Uber announced an extra round of layoffs on Tuesday, this time from its product and engineering teams. A total of 435 people were released, or about 8 percent of the total workforce of the rising company. The news was that first reported by TechCrunch, comes a few months after Uber said it would remove 400 employees from its marketing department.
This last dismissal round comes after a brutal second quarter for Uber, with the company missing its revenue forecasts and reporting a record net loss of $ 5.2 billion. In August, Uber confirmed that it had set up a staff freeze for new software engineers and product managers, but now – although it cuts hundreds of employees – the company says the freeze has been lifted.
"Our hope with these changes is to reset and improve day-to-day operations – ruthlessly prioritizing and always keeping ourselves responsible for a high level of performance and agility," a Uber spokesperson said in a statement. "Although it is certainly painful right now, especially for those who are directly affected, we believe that this will result in a much stronger technical organization that will continue to hire some of the very best talents in the world in the future."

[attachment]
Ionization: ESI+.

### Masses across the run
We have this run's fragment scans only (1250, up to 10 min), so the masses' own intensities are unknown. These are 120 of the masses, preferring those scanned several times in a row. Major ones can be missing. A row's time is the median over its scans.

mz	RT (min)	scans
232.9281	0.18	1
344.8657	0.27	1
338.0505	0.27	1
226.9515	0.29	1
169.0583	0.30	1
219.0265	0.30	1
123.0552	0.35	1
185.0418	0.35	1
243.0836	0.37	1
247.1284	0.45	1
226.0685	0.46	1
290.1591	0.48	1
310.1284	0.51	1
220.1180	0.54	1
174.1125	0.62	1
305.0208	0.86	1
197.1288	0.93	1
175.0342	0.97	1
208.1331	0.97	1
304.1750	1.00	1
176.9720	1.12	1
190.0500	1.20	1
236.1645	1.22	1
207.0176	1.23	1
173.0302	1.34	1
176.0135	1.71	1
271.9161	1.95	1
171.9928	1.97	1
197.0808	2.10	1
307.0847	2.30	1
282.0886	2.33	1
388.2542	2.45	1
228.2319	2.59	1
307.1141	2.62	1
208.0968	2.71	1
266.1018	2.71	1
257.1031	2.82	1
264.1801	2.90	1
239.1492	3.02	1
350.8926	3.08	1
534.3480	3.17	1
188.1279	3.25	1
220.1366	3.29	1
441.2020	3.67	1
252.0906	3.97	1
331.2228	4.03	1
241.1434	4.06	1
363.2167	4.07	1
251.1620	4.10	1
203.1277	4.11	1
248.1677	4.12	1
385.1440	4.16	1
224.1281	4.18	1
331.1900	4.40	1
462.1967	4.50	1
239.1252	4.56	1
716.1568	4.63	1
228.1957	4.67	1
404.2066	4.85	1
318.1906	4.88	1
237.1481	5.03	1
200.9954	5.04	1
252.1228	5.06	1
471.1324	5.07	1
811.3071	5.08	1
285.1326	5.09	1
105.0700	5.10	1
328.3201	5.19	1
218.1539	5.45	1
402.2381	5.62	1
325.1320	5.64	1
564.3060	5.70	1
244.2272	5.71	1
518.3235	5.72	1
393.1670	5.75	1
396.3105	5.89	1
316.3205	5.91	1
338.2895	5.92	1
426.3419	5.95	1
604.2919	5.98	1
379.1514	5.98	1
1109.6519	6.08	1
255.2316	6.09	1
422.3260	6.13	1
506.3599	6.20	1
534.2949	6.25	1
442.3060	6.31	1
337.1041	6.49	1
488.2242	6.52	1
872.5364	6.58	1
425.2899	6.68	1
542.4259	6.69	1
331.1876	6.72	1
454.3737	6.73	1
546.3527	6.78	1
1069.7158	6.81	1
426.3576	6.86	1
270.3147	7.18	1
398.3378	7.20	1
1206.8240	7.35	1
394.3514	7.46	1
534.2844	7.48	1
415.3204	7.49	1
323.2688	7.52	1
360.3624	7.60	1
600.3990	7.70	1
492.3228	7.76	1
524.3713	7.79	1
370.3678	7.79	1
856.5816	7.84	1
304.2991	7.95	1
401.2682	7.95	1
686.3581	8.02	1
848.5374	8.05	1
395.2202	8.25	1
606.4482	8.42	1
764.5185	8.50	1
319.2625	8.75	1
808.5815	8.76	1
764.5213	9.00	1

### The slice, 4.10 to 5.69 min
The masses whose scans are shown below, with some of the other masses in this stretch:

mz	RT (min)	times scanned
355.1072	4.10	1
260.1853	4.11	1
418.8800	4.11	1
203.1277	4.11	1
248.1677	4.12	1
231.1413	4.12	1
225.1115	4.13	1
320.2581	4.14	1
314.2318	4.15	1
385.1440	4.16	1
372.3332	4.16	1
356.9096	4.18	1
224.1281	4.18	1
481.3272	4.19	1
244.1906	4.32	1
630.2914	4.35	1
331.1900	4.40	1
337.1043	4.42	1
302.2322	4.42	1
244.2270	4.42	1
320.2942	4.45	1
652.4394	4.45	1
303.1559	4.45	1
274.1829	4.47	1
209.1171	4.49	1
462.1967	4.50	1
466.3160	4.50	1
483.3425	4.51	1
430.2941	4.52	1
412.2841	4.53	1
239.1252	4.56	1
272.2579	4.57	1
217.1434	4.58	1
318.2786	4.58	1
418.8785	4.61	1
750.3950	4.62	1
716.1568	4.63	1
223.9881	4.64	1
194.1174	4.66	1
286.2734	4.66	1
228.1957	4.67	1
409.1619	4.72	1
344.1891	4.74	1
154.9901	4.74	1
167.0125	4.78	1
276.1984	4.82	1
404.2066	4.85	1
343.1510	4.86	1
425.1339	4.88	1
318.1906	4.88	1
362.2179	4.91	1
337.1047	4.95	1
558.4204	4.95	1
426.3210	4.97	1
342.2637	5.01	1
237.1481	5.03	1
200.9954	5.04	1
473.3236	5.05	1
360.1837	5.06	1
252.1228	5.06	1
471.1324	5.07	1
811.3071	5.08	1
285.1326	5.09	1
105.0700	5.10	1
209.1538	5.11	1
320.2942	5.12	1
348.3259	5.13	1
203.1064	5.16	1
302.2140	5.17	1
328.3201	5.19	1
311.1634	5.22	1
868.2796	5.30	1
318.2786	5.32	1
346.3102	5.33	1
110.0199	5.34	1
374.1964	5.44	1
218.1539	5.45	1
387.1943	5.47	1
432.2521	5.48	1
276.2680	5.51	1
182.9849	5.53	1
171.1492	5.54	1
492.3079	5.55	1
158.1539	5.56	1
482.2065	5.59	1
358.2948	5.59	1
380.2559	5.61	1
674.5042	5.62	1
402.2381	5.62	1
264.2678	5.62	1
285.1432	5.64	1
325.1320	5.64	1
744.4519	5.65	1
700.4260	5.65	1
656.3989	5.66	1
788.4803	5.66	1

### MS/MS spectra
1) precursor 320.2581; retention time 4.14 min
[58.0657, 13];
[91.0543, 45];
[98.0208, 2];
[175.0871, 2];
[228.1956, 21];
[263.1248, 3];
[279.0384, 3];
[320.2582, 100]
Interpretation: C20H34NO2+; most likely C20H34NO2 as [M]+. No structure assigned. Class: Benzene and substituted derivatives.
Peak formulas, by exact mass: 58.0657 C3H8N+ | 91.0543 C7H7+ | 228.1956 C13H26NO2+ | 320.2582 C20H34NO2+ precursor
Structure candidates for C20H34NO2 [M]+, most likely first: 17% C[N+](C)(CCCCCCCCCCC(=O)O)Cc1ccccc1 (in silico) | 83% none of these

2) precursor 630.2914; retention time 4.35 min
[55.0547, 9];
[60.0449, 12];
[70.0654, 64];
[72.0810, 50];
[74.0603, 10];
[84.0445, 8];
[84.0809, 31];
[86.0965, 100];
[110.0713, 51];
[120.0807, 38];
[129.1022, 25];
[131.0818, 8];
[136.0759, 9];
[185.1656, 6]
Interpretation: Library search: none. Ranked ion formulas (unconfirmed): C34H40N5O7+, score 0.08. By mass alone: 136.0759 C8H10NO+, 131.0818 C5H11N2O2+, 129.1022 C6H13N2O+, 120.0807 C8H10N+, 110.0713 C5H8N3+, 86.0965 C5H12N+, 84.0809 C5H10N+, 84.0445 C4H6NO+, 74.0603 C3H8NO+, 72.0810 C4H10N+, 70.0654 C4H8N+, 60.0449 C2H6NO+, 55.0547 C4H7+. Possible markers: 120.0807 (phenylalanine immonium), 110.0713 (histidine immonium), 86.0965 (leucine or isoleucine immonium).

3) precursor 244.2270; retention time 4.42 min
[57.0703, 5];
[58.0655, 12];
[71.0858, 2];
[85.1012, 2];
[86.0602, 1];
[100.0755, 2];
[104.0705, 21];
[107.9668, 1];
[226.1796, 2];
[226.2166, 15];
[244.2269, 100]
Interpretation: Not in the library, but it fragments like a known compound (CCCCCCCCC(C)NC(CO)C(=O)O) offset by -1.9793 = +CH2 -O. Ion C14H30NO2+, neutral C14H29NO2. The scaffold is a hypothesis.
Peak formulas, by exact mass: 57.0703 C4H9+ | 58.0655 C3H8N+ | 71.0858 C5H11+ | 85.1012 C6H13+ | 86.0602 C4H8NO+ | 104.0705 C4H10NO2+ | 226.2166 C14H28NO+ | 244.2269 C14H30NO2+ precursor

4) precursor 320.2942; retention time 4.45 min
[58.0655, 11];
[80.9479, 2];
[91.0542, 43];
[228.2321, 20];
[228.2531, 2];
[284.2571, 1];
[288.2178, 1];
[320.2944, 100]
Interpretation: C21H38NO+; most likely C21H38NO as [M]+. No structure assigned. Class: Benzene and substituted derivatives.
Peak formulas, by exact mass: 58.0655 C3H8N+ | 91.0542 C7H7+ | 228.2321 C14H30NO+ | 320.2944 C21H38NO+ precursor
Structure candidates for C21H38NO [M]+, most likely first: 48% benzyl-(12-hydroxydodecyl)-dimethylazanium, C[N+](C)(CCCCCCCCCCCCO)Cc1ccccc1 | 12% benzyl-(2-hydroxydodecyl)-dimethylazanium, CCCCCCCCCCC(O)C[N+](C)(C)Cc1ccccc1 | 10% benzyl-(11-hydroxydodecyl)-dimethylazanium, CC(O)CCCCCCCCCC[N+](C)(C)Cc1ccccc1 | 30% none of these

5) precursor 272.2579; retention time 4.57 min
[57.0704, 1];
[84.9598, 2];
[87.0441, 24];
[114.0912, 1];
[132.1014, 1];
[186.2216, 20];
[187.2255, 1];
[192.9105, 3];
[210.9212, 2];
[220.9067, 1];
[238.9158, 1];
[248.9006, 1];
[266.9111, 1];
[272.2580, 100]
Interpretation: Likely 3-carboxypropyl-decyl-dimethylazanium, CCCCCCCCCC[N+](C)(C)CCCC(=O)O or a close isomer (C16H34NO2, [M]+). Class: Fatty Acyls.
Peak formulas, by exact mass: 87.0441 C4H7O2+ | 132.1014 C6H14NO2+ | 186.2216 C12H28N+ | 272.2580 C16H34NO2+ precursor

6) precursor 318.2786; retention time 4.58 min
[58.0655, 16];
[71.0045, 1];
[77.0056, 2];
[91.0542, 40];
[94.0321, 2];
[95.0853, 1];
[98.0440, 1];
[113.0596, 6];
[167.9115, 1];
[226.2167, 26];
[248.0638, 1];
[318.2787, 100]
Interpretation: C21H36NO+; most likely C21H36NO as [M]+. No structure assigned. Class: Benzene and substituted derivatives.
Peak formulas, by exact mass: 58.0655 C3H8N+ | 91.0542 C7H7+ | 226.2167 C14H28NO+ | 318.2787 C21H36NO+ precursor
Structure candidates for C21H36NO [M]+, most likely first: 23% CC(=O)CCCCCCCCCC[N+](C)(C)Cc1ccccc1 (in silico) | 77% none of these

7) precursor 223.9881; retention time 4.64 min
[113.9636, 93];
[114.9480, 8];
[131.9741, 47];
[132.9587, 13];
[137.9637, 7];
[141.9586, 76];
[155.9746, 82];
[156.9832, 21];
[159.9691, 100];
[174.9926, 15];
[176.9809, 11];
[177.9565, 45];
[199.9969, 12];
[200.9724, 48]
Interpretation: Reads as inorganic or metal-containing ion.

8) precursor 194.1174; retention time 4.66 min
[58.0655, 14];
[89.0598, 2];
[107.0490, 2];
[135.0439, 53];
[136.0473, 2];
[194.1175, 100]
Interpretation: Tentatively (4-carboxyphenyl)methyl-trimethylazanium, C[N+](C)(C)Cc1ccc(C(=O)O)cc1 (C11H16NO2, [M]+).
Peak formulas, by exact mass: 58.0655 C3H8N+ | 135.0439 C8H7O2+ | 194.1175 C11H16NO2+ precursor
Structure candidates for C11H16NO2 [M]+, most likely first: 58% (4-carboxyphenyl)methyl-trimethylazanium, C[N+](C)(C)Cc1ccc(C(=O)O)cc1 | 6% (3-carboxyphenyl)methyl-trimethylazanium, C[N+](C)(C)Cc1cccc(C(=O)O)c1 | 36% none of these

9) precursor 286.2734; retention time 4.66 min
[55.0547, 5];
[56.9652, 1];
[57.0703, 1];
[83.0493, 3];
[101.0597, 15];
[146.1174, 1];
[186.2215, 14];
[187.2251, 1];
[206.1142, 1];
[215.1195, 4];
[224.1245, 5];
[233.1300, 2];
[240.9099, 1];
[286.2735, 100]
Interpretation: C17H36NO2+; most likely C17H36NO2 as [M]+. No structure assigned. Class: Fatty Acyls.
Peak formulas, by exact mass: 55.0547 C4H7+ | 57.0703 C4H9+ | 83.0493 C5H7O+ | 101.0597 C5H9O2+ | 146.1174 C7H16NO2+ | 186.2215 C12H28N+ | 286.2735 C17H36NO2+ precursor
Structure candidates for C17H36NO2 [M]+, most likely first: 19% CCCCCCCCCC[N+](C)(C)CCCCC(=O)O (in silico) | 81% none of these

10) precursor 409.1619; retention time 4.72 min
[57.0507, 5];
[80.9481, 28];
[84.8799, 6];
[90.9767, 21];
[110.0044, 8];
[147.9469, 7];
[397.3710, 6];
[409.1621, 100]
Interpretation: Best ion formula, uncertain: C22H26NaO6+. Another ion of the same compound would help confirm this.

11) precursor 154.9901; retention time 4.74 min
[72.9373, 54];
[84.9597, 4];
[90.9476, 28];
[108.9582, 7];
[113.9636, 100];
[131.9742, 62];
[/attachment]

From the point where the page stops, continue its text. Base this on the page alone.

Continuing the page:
In July, Uber released 400 people from its marketing team, many of whom worked at regional offices around the world. This final round also affects regional offices, with 85 percent of the redundant workers in the US, 10 percent in the Asia Pacific region and 5 percent in Europe, the Middle East and Africa.
But even if it reduces costs in its marketing, engineering, and product divisions, Uber increases spending in other areas. The company said it would spend $ 200 million annually to grow its two-year-old freight company, including hiring up to 2,000 new employees for three years.
Uber also plans to spend resources to counter the expected passage of a state law in California that would make it more difficult for companies in a gig economy to classify employees as independent contractors. Uber and rival Lyft say they will go together to spend $ 60 million to fund a voting initiative in the state to create a new classification for directors.
If adopted, the California Assembly Bill 5 could force Uber and Lyft to designate drivers as employees, a move that both companies admit they could end up in a financial margin. Experts estimate that labor costs for Uber can increase by 30 percent if AB5 is assumed.